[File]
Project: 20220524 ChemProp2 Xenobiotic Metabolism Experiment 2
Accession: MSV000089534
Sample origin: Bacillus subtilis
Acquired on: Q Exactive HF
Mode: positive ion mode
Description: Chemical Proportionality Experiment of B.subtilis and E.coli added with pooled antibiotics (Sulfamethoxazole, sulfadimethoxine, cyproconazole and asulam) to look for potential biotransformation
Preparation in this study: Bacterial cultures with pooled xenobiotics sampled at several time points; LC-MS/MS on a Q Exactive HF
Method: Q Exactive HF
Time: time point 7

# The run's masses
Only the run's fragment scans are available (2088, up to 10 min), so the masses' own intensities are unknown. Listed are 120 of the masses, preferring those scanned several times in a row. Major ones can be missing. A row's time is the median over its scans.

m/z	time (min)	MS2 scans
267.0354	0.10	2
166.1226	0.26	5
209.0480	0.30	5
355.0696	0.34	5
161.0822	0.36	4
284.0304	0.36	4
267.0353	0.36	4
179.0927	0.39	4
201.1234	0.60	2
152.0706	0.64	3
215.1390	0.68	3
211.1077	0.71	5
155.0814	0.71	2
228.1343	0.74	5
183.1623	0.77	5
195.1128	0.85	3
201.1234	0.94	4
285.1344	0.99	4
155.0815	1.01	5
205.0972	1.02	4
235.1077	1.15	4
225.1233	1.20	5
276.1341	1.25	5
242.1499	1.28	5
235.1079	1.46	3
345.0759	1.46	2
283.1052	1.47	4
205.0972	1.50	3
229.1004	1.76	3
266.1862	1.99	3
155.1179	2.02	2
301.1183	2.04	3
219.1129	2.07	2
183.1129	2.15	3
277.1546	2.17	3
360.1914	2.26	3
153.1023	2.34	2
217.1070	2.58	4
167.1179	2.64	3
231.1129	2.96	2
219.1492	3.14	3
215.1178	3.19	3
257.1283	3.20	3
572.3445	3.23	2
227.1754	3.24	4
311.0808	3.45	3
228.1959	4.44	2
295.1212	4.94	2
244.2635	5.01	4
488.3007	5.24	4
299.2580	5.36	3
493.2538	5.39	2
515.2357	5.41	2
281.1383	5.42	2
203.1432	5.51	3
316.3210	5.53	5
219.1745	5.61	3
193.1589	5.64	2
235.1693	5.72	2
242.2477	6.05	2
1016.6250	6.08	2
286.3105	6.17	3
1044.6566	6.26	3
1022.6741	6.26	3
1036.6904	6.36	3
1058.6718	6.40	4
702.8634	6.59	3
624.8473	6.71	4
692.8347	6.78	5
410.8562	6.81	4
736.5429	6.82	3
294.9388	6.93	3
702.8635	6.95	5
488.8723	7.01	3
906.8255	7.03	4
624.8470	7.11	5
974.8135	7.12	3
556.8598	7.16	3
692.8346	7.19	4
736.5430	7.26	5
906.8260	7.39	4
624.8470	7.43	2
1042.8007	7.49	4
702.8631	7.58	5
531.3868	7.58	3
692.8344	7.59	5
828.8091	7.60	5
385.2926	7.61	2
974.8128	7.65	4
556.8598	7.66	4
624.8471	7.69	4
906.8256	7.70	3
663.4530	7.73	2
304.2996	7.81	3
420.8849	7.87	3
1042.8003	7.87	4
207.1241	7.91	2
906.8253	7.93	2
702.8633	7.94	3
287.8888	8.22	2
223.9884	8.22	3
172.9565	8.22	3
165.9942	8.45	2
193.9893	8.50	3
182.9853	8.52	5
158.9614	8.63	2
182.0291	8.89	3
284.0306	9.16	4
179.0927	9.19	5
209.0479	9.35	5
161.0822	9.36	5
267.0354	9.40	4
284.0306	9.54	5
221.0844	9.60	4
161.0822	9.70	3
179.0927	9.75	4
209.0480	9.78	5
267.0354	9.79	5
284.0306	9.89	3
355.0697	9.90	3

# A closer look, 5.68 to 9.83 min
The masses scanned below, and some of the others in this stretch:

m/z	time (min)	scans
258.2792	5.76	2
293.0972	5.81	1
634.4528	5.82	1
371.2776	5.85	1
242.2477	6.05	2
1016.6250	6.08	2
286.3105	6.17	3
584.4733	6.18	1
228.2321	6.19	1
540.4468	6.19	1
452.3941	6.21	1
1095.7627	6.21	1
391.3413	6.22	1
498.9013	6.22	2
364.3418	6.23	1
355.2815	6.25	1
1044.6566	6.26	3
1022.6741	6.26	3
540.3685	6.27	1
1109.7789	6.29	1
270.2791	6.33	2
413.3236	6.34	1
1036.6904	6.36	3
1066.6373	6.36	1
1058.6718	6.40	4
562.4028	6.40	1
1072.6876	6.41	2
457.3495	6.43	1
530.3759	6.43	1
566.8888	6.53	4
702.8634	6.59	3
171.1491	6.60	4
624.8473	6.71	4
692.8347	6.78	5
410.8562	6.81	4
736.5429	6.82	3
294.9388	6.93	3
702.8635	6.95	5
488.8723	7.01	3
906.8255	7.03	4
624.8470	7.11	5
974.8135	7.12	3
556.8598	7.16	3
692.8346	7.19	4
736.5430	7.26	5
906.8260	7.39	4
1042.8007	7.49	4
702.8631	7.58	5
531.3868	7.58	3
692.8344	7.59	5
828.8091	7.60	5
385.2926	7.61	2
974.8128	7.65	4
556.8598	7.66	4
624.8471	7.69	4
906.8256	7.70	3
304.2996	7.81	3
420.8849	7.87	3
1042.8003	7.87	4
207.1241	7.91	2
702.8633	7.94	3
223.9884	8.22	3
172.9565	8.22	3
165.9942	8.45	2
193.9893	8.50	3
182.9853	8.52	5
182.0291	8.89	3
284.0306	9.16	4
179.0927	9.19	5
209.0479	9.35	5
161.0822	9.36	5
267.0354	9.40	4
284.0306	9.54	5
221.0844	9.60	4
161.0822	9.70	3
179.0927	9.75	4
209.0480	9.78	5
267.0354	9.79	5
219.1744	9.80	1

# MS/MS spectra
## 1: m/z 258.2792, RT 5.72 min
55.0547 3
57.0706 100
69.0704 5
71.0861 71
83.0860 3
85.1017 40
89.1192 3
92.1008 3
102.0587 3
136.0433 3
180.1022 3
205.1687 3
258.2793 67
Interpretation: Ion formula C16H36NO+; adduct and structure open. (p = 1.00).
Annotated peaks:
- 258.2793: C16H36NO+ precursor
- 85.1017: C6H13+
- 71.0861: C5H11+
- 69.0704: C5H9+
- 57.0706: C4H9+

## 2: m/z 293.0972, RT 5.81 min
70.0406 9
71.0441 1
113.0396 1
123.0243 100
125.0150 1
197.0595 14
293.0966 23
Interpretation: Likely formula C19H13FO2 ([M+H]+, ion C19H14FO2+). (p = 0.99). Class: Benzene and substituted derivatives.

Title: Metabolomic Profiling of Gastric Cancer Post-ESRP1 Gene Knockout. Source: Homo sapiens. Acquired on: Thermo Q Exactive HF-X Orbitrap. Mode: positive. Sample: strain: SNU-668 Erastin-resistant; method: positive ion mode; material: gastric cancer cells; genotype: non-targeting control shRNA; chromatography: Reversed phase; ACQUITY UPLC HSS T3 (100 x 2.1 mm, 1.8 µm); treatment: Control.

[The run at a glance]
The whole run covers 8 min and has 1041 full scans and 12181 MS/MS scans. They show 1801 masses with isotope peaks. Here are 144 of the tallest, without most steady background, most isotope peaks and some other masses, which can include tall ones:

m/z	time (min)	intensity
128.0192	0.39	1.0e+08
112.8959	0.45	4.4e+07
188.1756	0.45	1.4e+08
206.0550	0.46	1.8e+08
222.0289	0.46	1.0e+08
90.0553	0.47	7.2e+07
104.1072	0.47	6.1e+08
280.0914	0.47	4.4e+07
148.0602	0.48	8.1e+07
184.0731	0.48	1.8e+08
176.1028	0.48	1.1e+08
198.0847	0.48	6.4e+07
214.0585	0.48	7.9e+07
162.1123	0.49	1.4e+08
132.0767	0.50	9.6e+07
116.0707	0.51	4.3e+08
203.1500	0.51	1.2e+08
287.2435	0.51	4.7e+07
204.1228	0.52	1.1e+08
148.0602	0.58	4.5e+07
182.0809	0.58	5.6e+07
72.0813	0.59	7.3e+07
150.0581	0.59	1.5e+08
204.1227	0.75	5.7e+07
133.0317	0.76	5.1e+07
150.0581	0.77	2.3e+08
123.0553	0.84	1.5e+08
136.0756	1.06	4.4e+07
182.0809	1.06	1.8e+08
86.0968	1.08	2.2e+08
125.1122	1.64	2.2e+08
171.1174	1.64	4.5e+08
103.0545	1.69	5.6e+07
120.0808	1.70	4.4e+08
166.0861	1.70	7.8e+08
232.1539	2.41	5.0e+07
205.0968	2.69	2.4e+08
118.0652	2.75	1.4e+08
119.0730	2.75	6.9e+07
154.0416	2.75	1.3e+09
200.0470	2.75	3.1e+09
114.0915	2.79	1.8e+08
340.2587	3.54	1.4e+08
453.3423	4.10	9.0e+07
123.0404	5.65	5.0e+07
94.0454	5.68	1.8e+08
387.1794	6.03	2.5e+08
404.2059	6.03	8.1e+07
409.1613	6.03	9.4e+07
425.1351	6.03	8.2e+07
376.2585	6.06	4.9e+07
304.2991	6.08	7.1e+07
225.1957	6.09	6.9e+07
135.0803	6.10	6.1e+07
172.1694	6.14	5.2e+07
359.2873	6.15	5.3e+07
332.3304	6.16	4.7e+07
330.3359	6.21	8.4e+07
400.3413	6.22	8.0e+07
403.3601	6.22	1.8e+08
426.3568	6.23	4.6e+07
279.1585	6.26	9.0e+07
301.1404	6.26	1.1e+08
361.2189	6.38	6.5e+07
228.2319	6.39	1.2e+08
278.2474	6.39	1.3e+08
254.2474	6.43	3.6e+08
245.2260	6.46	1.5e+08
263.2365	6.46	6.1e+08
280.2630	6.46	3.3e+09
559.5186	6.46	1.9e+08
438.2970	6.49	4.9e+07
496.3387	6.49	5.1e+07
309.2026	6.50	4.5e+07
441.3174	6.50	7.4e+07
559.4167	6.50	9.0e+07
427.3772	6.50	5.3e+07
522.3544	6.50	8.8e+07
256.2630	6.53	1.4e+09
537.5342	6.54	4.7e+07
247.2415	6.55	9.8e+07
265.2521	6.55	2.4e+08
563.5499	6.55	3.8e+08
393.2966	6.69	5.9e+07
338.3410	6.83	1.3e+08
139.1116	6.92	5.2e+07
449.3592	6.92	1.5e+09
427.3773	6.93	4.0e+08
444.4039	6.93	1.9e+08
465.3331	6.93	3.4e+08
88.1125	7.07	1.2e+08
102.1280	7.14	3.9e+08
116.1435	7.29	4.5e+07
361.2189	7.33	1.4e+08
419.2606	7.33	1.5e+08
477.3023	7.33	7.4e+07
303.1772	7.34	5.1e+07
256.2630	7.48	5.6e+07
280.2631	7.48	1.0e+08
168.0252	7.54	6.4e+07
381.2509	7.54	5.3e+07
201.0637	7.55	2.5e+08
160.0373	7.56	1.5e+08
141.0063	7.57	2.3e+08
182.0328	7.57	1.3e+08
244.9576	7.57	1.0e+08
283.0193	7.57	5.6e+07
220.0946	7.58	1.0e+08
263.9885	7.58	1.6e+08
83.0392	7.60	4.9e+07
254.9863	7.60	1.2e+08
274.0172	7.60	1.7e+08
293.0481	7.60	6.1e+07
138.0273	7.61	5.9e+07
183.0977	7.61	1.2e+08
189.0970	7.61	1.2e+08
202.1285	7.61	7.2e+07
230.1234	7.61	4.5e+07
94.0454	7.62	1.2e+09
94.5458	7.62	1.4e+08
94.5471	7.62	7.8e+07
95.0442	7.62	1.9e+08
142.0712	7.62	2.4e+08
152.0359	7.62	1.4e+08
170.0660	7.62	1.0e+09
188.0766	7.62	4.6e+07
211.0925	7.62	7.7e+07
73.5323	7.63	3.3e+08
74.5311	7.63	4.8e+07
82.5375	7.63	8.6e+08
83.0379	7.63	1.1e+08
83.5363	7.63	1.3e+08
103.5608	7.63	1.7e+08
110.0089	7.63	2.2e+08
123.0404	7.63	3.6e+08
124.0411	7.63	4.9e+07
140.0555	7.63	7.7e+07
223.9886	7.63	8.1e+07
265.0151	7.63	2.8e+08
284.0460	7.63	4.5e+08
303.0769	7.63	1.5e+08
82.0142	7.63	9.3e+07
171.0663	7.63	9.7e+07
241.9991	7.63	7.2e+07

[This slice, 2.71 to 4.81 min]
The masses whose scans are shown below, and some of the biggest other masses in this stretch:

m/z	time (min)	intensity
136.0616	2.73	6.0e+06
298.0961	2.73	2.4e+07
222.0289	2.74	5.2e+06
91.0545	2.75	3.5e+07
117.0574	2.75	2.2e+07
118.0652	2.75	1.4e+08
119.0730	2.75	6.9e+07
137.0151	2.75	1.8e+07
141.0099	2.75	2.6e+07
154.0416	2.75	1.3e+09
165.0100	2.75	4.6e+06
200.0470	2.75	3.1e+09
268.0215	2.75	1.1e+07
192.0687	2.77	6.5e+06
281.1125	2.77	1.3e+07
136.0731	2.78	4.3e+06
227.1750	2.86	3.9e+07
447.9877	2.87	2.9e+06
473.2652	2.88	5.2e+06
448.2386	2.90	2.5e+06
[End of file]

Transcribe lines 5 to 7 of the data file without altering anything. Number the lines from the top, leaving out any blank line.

Mode: positive ion mode
Description: Chemical Proportionality Experiment of B.subtilis and E.coli added with pooled antibiotics (Sulfamethoxazole, sulfadimethoxine, cyproconazole and asulam) to look for potential biotransformation
Preparation in this study: Bacterial cultures with pooled xenobiotics sampled at several time points; LC-MS/MS on a Q Exactive HF